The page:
This past Saturday I got the call saying I could come off a COVID-19 vaccine wait list if I hustled down to a local vaccine clinic. I had nothing else going on (read: I have had anything else going on since last March) so I hopped in the car to get my vaccine. It was a whirlwind hour or so of my life that I probably will not soon forget. At about 3:00pm I received the first of my two vaccine doses. That shot I was given was made by Moderna, and will get my second one near the end of March.

The following day I hosted an AMA over on my Instagram page to talk through how I was able to put myself on a vaccine waiting list, how I felt after getting the shot and what we are still doing to make sure people with CF can get their vaccines as soon as possible.

The most common question I have gotten so far has been about my general health after the shot. Did I have side effects and how have I felt since?

Honestly, I have felt totally fine. The most noticeable side effect was some injection site soreness, which set on a few hours after I got my shot and lasted for about 36 hours. For those who don’t love getting shots, the shot itself did not hurt (information I would have loved to have as a 16 year old). I was somewhat fatigued for about half the day on Sunday (the day after dosing). It went away as quickly as it set in. Overall, my experience with side effects wasn’t bad at all. Everything has already cleared up. I have taken quite a few medications – including the early days of Trikafta – that have made me feel significantly worse.

Were you nervous or “hesitant”?

No… not at all. I made the joke to Darcy that this is the fourth “unapproved” (EUA does not equal approval) drug I have taken. Hesitancy was not part of my vocabulary. Moderna was incredibly transparent with the data they submitted to the FDA ahead of the agency granting an Emergency Use Authorization and even disclosed that cystic fibrosis was among the high-risk conditions evaluated during their clinical trial program. Hell, Trikafta was approved with far fewer human test subjects and I willingly take that drug every day. mRNA technology does not scare me. While the vaccine is novel, the technology behind mRNA drugs is not new. It’s even in the CF clinical pipeline for a handful of potential therapeutic options. It is quite possible that a lot of us with CF will soon be using mRNA-based drugs as part of our standard of care!

Why did you need to get onto a waitlist?

The way New Hampshire opened the registration to people with underlying conditions forced a competitive imbalance for scheduling on people living with conditions like CF. Phase 1B includes people 65 and older, people who have two high risk medical conditions, a handful of essential professions and then a referral process for people with high-risk conditions like CF that are multisystem disorders (and/or rare diseases). The referral process has been nothing short of a disaster in the state.

For people with CF who have been put into phase 1B, we were forced to wait behind the age-based allocation via the way sign ups were conducted. People 65+ were able to register via New Hampshire’s vaccine screening website to get a VAMS (the CDC’s service for vaccine administration) login and thus vaccine appointment. People who qualified via a high risk medical condition needed to document their condition up front via a form faxed from their provider to the State. Only once the fax was received and then processed did patients get a VAMS login sent to them. The problem was that because patients were required to contact a provider and because the faxes were processed by hand, patients were forced to wait behind a long lead time to schedule appointments. So a weird situation developed in the state where people with high risk medical conditions have had to wait for a scheduling email and are thus losing out on earlier appointment times. By the time a VAMS login arrives in an email inbox, people are forced to schedule as far out as April – which is precisely what happened to me. There was about a 10-day lag between when I was referred to when I received the email inviting me to schedule an appointment. My initial appointment was scheduled for April 21st. As a result, I started searching for waitlists.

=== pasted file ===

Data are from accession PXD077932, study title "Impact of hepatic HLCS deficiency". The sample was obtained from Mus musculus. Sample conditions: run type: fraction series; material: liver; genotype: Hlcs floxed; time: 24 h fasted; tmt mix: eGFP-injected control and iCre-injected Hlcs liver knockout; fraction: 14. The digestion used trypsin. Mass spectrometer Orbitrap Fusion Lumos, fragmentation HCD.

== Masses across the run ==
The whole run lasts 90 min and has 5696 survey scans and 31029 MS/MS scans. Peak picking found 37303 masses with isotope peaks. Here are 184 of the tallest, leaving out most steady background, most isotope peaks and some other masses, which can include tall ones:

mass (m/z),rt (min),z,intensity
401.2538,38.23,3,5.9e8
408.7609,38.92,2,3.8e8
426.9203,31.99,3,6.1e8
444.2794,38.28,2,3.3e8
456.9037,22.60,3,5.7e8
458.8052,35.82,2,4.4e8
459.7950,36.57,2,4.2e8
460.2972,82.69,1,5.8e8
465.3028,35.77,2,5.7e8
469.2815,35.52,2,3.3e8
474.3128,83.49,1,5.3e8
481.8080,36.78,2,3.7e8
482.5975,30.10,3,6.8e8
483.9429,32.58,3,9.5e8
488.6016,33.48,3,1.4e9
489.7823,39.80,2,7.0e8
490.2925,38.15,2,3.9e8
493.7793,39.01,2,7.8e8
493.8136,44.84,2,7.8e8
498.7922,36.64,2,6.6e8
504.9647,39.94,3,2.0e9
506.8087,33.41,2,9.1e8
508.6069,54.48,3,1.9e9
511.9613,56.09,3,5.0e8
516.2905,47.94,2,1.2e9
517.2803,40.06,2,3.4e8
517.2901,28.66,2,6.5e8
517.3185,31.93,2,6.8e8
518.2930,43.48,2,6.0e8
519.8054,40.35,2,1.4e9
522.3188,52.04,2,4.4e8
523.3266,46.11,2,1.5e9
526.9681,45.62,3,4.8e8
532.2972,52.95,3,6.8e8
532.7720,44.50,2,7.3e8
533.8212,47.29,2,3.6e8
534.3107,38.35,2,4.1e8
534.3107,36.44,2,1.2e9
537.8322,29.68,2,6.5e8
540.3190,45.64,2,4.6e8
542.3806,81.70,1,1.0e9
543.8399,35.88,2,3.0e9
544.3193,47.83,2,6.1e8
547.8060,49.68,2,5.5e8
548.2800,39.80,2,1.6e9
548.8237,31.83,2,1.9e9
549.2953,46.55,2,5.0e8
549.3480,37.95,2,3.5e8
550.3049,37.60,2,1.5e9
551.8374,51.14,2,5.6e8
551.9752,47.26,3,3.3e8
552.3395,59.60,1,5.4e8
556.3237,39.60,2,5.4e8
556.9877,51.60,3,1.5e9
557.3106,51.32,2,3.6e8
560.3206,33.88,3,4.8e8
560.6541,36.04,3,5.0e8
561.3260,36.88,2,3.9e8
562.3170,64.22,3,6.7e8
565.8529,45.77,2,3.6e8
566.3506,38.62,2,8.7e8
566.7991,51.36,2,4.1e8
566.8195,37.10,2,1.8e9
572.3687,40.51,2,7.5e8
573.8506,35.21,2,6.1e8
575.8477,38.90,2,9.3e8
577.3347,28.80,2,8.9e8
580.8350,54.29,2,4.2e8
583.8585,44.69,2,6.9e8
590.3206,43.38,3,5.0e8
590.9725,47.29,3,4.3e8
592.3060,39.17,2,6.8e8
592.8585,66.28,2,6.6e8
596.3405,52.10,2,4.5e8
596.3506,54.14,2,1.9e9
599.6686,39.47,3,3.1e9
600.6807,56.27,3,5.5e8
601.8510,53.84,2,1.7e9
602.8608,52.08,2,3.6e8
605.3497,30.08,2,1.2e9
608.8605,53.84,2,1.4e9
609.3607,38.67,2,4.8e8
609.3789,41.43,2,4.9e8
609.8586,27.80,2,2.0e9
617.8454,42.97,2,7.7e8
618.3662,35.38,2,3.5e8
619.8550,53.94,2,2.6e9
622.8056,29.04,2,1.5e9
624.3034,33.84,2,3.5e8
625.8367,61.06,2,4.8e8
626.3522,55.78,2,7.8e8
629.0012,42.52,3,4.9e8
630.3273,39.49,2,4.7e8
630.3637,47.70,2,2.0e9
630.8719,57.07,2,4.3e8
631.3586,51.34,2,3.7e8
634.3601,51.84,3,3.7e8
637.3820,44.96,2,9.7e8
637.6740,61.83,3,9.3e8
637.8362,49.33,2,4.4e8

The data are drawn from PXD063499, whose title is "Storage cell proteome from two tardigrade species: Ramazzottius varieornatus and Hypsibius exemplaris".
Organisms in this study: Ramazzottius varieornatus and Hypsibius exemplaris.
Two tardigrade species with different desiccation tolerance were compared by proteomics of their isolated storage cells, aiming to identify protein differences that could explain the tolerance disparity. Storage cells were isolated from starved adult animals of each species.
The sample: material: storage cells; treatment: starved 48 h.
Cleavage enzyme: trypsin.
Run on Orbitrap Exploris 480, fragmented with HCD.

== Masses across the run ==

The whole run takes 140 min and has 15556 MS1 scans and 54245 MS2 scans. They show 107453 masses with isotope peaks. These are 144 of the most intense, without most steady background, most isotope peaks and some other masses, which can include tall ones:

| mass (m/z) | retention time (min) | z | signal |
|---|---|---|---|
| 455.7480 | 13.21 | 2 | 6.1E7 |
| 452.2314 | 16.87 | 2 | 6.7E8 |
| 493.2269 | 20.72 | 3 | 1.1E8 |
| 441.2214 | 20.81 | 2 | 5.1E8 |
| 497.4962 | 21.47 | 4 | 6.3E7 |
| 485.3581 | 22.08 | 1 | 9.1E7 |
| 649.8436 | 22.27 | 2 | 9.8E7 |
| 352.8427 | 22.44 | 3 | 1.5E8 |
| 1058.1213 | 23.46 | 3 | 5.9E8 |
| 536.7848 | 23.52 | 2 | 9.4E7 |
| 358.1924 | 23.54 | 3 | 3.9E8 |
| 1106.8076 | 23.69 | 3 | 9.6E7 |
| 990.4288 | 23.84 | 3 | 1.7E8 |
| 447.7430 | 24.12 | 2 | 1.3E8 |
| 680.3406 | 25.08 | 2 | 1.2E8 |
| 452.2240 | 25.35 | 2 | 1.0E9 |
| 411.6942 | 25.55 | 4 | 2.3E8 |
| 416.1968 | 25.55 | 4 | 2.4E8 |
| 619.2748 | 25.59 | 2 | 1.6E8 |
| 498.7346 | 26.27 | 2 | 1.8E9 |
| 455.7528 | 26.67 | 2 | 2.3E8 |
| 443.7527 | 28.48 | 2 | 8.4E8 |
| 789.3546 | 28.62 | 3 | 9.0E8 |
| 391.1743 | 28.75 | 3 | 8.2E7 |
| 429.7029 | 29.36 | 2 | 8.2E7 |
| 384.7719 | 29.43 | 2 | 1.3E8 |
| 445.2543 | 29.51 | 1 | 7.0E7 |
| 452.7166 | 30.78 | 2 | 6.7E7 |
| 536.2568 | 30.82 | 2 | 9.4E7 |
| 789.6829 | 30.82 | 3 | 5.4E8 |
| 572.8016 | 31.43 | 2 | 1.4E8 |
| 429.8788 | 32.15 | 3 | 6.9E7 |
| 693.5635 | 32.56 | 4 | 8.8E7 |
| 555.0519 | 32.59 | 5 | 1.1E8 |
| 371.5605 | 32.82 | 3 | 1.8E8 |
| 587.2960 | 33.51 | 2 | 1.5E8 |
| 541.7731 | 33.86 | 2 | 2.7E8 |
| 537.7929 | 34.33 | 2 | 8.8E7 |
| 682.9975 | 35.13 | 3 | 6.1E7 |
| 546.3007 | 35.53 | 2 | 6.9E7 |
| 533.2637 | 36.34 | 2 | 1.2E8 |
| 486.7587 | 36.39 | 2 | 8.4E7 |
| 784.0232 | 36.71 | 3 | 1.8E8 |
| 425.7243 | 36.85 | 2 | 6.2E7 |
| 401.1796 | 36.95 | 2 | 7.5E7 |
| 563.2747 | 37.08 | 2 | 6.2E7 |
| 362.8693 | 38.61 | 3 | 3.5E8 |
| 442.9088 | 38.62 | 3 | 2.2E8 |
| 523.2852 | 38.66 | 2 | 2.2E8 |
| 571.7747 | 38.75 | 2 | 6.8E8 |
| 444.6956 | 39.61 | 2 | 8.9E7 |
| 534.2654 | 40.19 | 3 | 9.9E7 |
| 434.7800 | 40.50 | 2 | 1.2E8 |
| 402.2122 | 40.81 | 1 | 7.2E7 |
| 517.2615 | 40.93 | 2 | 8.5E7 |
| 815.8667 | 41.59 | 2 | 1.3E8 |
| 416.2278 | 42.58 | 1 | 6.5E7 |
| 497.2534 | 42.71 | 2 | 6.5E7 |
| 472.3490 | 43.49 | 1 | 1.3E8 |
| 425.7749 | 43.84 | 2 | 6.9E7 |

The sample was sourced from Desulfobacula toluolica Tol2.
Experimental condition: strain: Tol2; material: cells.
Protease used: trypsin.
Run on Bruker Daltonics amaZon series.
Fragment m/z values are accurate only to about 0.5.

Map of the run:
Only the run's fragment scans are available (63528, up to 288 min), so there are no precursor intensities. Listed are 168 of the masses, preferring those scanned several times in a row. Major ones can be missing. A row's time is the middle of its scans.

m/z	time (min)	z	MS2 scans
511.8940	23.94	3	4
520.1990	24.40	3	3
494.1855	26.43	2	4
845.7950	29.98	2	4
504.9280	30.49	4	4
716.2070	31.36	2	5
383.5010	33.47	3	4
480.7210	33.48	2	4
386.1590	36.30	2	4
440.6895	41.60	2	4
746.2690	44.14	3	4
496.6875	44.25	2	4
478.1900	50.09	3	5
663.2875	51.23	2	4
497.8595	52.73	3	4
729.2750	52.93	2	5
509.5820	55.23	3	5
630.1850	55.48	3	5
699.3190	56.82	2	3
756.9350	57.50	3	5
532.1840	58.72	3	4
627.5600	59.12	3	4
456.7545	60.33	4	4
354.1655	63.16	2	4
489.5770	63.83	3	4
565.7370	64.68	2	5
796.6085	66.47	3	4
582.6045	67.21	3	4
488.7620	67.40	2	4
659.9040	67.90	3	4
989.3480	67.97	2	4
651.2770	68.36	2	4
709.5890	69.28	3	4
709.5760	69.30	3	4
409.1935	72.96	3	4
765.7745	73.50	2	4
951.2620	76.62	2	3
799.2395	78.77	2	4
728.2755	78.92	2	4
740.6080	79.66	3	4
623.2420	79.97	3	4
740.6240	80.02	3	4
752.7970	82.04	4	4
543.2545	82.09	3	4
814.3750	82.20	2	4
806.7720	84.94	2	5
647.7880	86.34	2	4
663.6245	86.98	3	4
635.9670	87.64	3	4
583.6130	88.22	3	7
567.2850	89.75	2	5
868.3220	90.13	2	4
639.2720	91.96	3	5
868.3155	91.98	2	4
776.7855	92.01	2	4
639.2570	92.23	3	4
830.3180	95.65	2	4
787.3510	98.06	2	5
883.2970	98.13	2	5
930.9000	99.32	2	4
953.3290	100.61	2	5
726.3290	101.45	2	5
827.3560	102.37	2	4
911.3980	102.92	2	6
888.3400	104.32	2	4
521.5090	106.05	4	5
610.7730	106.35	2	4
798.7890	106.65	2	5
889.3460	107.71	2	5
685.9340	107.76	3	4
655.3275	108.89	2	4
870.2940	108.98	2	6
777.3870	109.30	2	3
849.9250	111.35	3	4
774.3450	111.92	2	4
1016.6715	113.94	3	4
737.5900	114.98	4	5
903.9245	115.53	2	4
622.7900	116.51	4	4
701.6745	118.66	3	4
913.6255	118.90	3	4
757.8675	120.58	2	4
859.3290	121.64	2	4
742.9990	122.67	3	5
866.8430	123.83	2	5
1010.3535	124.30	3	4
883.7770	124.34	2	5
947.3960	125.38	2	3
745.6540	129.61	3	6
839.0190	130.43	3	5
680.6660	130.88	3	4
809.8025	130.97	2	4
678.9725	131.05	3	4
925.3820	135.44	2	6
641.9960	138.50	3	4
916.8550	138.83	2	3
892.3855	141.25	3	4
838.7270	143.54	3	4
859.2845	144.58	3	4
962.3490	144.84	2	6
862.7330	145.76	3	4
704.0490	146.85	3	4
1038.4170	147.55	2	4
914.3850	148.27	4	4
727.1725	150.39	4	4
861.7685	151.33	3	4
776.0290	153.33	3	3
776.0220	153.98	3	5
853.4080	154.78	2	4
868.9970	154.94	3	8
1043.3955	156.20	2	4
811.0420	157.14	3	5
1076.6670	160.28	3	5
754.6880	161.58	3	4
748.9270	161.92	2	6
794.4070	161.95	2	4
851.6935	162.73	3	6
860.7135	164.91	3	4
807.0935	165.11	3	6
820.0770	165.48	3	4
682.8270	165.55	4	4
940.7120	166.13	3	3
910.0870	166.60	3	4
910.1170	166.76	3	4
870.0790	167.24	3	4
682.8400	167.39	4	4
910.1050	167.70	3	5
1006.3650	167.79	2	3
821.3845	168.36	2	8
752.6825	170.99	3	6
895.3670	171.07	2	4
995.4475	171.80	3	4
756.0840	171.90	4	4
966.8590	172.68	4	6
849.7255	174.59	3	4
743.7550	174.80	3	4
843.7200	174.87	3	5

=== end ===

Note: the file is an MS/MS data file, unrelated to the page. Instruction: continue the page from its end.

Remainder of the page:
How did you find waitlists?

This was the most difficult and frustrating part for sure because it required a lot of patience, quite a few phone calls and more denials than I care to count. The first thing I did was show up to one of the state-run vaccine clinics. In New Hampshire, the National Guard is handling the rollout in a bunch of locations, so I drove down to the local one and was immediately turned away. The Guardsman who turned me away, though, did offer some advice and said to call the State vaccine hotline and ask about “waiting lists.” That’s precisely what I did when I got home. By that point it was probably the 6th time I had called the hotline after the dreadful wait I experienced when I was referred, so I was well accustomed to the long hold times (another helpful hint, if your state has a 24-hour hot line, wake up early and call then). When I finally got through, I was able to choose two locations for a “last minute call” if either vaccine clinic had no-shows pile up throughout the day. Because thawed out doses can’t go to waste, I declared that I could make myself available if needed. One site was 5 minutes away and the other about 40 minutes. It wasn’t exactly a traditional waiting list under the commonly used definition for the term, but it was a list based on when people were scheduled – the State has been trying to award these “last minute calls” to people who have had a hard time scheduling their first appointment, which is the category I fell into since I was scheduled out into April. I am calling it a waiting list because that’s what I had to do… wait.